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Nutrition and Hydration

  • Served With A Smile And Made With Love Video

    Click on the image to watch the video

    After a very successful seminar at the Dementia Care & Nursing Home Expo in Birmingham this week, we wanted to share with you the beautiful video created together with Jo Bonser and Big Ian Donaghy who managed to capture the essence of why the Hcsuk team are so passionate about improving the lives of loved ones living with dementia.

    Jo's presentation included her very personal story as a daughter, and how she transformed her Mum’s mealtimes so she could enjoy 4 more Christmas dinners together with her family.

    Jo's message:

    "This week, at the Dementia and Care Expo at the NEC I was so proud to launch our new, heartwarming short film, as part of my presentation to a packed Dementia Care Theatre, 'Served with a smile, made with love, why mealtimes are so much more than a plate full of food’.

    This beautiful video, ‘Made with Love’, has been produced for us by the amazing Big Ian Donaghy, who’s known for making one or two half-decent films! When I first came up with the idea, there was really only ever one man for the job.

    It’s a project which has been on the table, (pardon the pun), for over 2 years, and due to the pandemic has been shelved several times. There were moments when I wondered if we could ever make it happen.

    When I first saw it, I was in bits!

    It will make you laugh

    It will make you cry

    We hope it will make you think

    It has definitely been ‘Made with Love’ because we CARE about helping to make a difference to the quality of life of people living with dementia, and especially the part food, and mealtimes play in that.

    Dedicated to my Mum, Anne, who lived with vascular dementia, and whom I helped to support for over 6 years; together we overcame her many eating difficulties which allowed her to blow out 390 more birthday candles before finally leaving us on Mother’s Day in 2020.

    It’s not just about food

    It’s so much more.

    Have your tissues ready!

     

  • Our MD, Jo Bonser will be speaking live at the Care and Dementia Expo on September 15th, will you be joining us?

    Jo will be sharing her personal story of helping to care for her Mum, which has led her to help care homes improve their mealtime experience for people living with dementia.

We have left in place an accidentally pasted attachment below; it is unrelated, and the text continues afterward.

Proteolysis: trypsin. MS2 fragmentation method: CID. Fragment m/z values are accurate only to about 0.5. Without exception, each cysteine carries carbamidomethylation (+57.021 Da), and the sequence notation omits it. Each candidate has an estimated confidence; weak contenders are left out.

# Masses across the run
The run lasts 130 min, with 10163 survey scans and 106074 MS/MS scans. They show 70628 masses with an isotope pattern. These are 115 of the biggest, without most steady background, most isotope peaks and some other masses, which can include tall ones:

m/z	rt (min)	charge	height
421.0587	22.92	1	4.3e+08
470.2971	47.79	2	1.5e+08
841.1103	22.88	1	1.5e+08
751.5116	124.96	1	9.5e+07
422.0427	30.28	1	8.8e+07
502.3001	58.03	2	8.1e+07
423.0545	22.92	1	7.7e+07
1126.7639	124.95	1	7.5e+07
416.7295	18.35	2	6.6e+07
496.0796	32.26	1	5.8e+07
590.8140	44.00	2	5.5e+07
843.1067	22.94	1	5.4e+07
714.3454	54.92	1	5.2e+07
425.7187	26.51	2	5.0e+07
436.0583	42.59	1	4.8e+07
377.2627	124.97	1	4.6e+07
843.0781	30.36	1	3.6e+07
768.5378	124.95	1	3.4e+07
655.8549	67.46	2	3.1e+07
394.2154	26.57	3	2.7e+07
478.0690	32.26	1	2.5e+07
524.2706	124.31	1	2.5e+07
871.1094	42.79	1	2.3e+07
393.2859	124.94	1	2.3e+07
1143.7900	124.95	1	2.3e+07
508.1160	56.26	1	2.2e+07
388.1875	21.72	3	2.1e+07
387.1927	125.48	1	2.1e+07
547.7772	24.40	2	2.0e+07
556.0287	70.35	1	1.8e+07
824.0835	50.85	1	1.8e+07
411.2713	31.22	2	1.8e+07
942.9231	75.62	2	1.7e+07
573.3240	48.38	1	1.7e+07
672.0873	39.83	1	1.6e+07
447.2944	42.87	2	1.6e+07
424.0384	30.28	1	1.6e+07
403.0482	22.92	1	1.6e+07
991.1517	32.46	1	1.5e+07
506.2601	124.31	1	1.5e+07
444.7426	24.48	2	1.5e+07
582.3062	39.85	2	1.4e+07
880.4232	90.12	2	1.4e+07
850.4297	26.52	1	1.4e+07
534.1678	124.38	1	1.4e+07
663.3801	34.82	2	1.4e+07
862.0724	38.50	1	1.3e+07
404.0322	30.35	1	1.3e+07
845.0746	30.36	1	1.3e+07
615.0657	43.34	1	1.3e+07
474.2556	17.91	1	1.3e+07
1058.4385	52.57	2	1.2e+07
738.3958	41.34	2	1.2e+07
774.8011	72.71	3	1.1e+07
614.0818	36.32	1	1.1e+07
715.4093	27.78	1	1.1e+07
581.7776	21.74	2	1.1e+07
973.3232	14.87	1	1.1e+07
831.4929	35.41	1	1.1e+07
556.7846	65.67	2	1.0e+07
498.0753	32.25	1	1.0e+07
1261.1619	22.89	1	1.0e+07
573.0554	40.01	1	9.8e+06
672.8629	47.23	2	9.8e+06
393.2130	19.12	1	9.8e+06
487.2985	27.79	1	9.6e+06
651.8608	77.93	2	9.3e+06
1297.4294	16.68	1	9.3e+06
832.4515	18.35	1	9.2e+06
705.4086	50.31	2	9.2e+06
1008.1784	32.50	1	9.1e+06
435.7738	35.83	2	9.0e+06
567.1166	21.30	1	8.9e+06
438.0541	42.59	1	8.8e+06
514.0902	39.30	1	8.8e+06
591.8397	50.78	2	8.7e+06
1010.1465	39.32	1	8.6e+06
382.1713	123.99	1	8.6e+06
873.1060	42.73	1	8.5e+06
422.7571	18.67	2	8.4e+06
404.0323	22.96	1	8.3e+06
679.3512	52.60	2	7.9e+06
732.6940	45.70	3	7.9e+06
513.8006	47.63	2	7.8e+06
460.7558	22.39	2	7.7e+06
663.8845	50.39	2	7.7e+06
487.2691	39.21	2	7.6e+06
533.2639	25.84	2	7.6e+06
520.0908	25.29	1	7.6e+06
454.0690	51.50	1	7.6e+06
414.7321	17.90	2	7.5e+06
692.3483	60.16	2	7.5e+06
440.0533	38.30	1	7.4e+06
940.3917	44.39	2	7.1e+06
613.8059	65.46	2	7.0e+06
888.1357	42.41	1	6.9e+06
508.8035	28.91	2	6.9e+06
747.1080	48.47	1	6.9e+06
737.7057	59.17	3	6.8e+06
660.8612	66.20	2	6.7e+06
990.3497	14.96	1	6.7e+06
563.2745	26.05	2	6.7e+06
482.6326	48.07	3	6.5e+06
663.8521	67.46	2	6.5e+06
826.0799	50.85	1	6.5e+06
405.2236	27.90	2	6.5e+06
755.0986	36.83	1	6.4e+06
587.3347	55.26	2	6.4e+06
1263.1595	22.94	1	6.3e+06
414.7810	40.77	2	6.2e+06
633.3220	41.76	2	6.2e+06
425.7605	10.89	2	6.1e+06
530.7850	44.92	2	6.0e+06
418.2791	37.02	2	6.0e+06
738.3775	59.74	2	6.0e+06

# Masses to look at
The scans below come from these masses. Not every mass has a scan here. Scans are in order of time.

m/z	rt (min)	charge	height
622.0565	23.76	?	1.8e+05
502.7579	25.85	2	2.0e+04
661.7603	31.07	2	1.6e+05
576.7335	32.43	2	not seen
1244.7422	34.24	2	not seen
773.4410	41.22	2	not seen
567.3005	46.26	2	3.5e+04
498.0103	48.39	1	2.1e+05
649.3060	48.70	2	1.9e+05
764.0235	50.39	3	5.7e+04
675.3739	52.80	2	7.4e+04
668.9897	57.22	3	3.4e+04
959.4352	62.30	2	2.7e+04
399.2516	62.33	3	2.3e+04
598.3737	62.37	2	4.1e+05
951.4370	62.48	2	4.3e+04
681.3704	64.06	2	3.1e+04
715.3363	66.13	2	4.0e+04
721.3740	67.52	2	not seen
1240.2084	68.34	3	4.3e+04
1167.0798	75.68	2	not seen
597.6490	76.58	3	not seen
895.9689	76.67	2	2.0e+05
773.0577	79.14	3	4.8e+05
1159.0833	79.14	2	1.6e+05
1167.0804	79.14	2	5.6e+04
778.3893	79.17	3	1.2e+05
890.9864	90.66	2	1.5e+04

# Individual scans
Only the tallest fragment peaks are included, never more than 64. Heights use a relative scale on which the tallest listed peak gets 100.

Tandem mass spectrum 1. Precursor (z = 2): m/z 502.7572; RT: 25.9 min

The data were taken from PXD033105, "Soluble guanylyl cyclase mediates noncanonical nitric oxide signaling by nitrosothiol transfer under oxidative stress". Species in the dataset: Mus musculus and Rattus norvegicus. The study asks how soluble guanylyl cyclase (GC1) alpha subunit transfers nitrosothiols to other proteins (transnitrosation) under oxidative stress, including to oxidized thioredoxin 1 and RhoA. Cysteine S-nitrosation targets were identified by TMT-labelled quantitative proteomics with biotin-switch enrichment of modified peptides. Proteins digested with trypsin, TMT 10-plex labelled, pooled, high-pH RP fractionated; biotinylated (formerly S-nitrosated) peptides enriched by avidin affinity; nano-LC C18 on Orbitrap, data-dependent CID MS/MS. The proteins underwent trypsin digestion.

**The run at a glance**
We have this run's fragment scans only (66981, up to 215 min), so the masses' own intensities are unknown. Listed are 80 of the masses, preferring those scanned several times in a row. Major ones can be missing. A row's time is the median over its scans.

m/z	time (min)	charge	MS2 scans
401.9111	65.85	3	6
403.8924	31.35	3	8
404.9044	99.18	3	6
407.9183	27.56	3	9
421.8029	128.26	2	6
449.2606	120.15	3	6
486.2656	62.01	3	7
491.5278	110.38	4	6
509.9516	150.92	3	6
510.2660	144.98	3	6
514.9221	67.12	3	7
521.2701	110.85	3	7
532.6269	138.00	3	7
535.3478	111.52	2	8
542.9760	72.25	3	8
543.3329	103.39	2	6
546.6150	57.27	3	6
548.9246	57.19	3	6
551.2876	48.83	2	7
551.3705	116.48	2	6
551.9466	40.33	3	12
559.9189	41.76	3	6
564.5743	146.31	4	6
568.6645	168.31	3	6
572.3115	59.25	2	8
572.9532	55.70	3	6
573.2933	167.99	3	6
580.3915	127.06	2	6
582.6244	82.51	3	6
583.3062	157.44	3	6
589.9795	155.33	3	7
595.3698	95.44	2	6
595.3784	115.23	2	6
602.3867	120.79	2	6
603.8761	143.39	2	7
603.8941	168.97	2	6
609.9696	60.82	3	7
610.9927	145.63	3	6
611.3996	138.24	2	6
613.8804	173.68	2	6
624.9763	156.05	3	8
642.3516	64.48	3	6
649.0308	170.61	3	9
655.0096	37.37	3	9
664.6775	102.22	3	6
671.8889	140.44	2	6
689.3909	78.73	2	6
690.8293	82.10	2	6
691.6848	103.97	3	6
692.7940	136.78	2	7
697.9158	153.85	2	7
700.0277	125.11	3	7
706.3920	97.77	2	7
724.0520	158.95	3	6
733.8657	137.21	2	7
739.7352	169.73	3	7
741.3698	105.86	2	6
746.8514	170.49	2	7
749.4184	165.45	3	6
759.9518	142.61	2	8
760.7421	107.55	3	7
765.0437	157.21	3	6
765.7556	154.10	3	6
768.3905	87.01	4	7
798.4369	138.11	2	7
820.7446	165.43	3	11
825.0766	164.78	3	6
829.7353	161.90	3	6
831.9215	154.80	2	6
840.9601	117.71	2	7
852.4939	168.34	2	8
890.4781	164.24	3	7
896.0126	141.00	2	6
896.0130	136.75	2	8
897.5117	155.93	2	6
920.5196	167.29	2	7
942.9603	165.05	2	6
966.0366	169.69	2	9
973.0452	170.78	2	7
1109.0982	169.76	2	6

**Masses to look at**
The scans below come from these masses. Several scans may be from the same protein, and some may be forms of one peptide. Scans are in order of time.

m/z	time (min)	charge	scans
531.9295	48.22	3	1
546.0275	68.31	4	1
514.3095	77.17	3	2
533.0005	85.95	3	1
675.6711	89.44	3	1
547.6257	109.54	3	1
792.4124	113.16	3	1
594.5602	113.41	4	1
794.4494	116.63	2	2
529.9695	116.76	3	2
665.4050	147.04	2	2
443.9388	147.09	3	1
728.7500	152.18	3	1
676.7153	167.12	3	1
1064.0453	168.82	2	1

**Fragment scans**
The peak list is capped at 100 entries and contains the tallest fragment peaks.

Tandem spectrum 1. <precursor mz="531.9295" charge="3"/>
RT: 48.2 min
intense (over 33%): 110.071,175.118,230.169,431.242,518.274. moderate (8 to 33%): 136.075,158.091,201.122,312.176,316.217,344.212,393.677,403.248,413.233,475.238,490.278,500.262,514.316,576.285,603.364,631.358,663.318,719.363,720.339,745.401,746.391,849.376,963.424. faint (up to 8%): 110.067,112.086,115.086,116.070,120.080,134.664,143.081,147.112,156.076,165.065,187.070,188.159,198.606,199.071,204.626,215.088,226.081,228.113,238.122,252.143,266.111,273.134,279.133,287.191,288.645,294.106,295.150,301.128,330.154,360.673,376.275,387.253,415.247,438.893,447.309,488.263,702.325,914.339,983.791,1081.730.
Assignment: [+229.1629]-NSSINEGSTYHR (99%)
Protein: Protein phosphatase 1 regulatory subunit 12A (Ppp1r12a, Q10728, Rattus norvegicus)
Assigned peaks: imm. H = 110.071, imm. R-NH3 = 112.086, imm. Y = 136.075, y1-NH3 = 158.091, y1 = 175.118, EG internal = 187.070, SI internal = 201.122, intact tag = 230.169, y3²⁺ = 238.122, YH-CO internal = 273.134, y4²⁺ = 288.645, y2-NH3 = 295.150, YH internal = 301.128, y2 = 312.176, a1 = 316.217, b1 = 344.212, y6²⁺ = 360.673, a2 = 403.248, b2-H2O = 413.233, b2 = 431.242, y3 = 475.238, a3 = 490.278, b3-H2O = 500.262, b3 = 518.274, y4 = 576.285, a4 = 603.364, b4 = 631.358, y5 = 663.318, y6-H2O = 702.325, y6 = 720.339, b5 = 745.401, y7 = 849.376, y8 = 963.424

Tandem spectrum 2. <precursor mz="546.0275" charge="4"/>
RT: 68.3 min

Jo told us:

    In November of 2016, my sister and I were told our Mum wouldn’t survive Christmas.

    These are the words no one ever wants to hear about their loved one, but my Mum’s GP warned us that Mum had given up on life and was ready to die.

    There was no denying that Mum was really poorly, living at home with vascular dementia aged 95, she had suffered 3 falls, several urinary and chest infections and had no appetite or interest in eating or drinking resulting in dramatic weight loss and dehydration. She would not pick up a knife or fork to eat and if you tried to assist her with a meal she would turn away from you.

    However, my Mum was an incredibly strong, and stubborn, lady and we weren’t prepared to just accept what the care professionals said, so we set to work to do whatever we could to help her recover.

    With my, then, 26 years experience from working in the care sector, and having some knowledge of nutrition and hydration for our elders, I decided to take charge of Mum’s mealtimes and began to observe her mealtime behaviours to see what I could do to improve her dining experience and ultimately her nutrition levels.

    I learned that getting people with dementia to eat can be challenging, and that complex interaction with the mealtime environment, plus many eating difficulties can prevent their nutritional intake.

    Following research, I found an online mealtime assessment tool and started to observe Mum’s mealtime behaviours, to identify, find solutions and create a care plan to help overcome her mealtime eating difficulties with the goal of bringing enjoyment for her at mealtimes, giving her back her mealtime independence, preventing malnutrition and improving her quality of life.

    The assessment tool provided me with a list of suggested interventions of which I chose several to trial with Mum including:

    • Decluttering the mealtime environment to reduce confusion levels.
    • Reducing noise levels resulting in a calmer setting which improved her nutrition
    • Introducing adapted crockery and cutlery to help her regain eating independence
    • Eating with her to make mealtimes more social occasions

    Mum’s transformation was miraculous! Within weeks, Mum was back to eating completely independently, enjoying her meals and gaining weight.

    The care professionals couldn’t believe her transformation and her end-of-life care nurse, Sally, stopped her visits saying ‘you don’t need my help anymore!’

    Having seen Mum’s transformation, I wanted to share my learnings with others, who were caring for people with dementia, to enable them to also experience more positive and dignified mealtimes and improved nutrition.

    And so Mum provided me with the inspiration to write my guide, as a free resource, with one aim – to help people with dementia achieve the most dignified, independent and delicious dining experience possible.

    I had walked a mile in the shoes of those who care for people with dementia. I had faced their challenges, and I had been able to overcome them and I wanted to share the strategies which had worked for us.

    I wanted to empower care managers and their teams and family members caring for people living with dementia to understand they CAN make a big difference in the way they support their people to lead to improved engagement, enjoyment at mealtimes

    I wanted them to really think about how their dining experience made their residents feel by putting themselves in their shoes.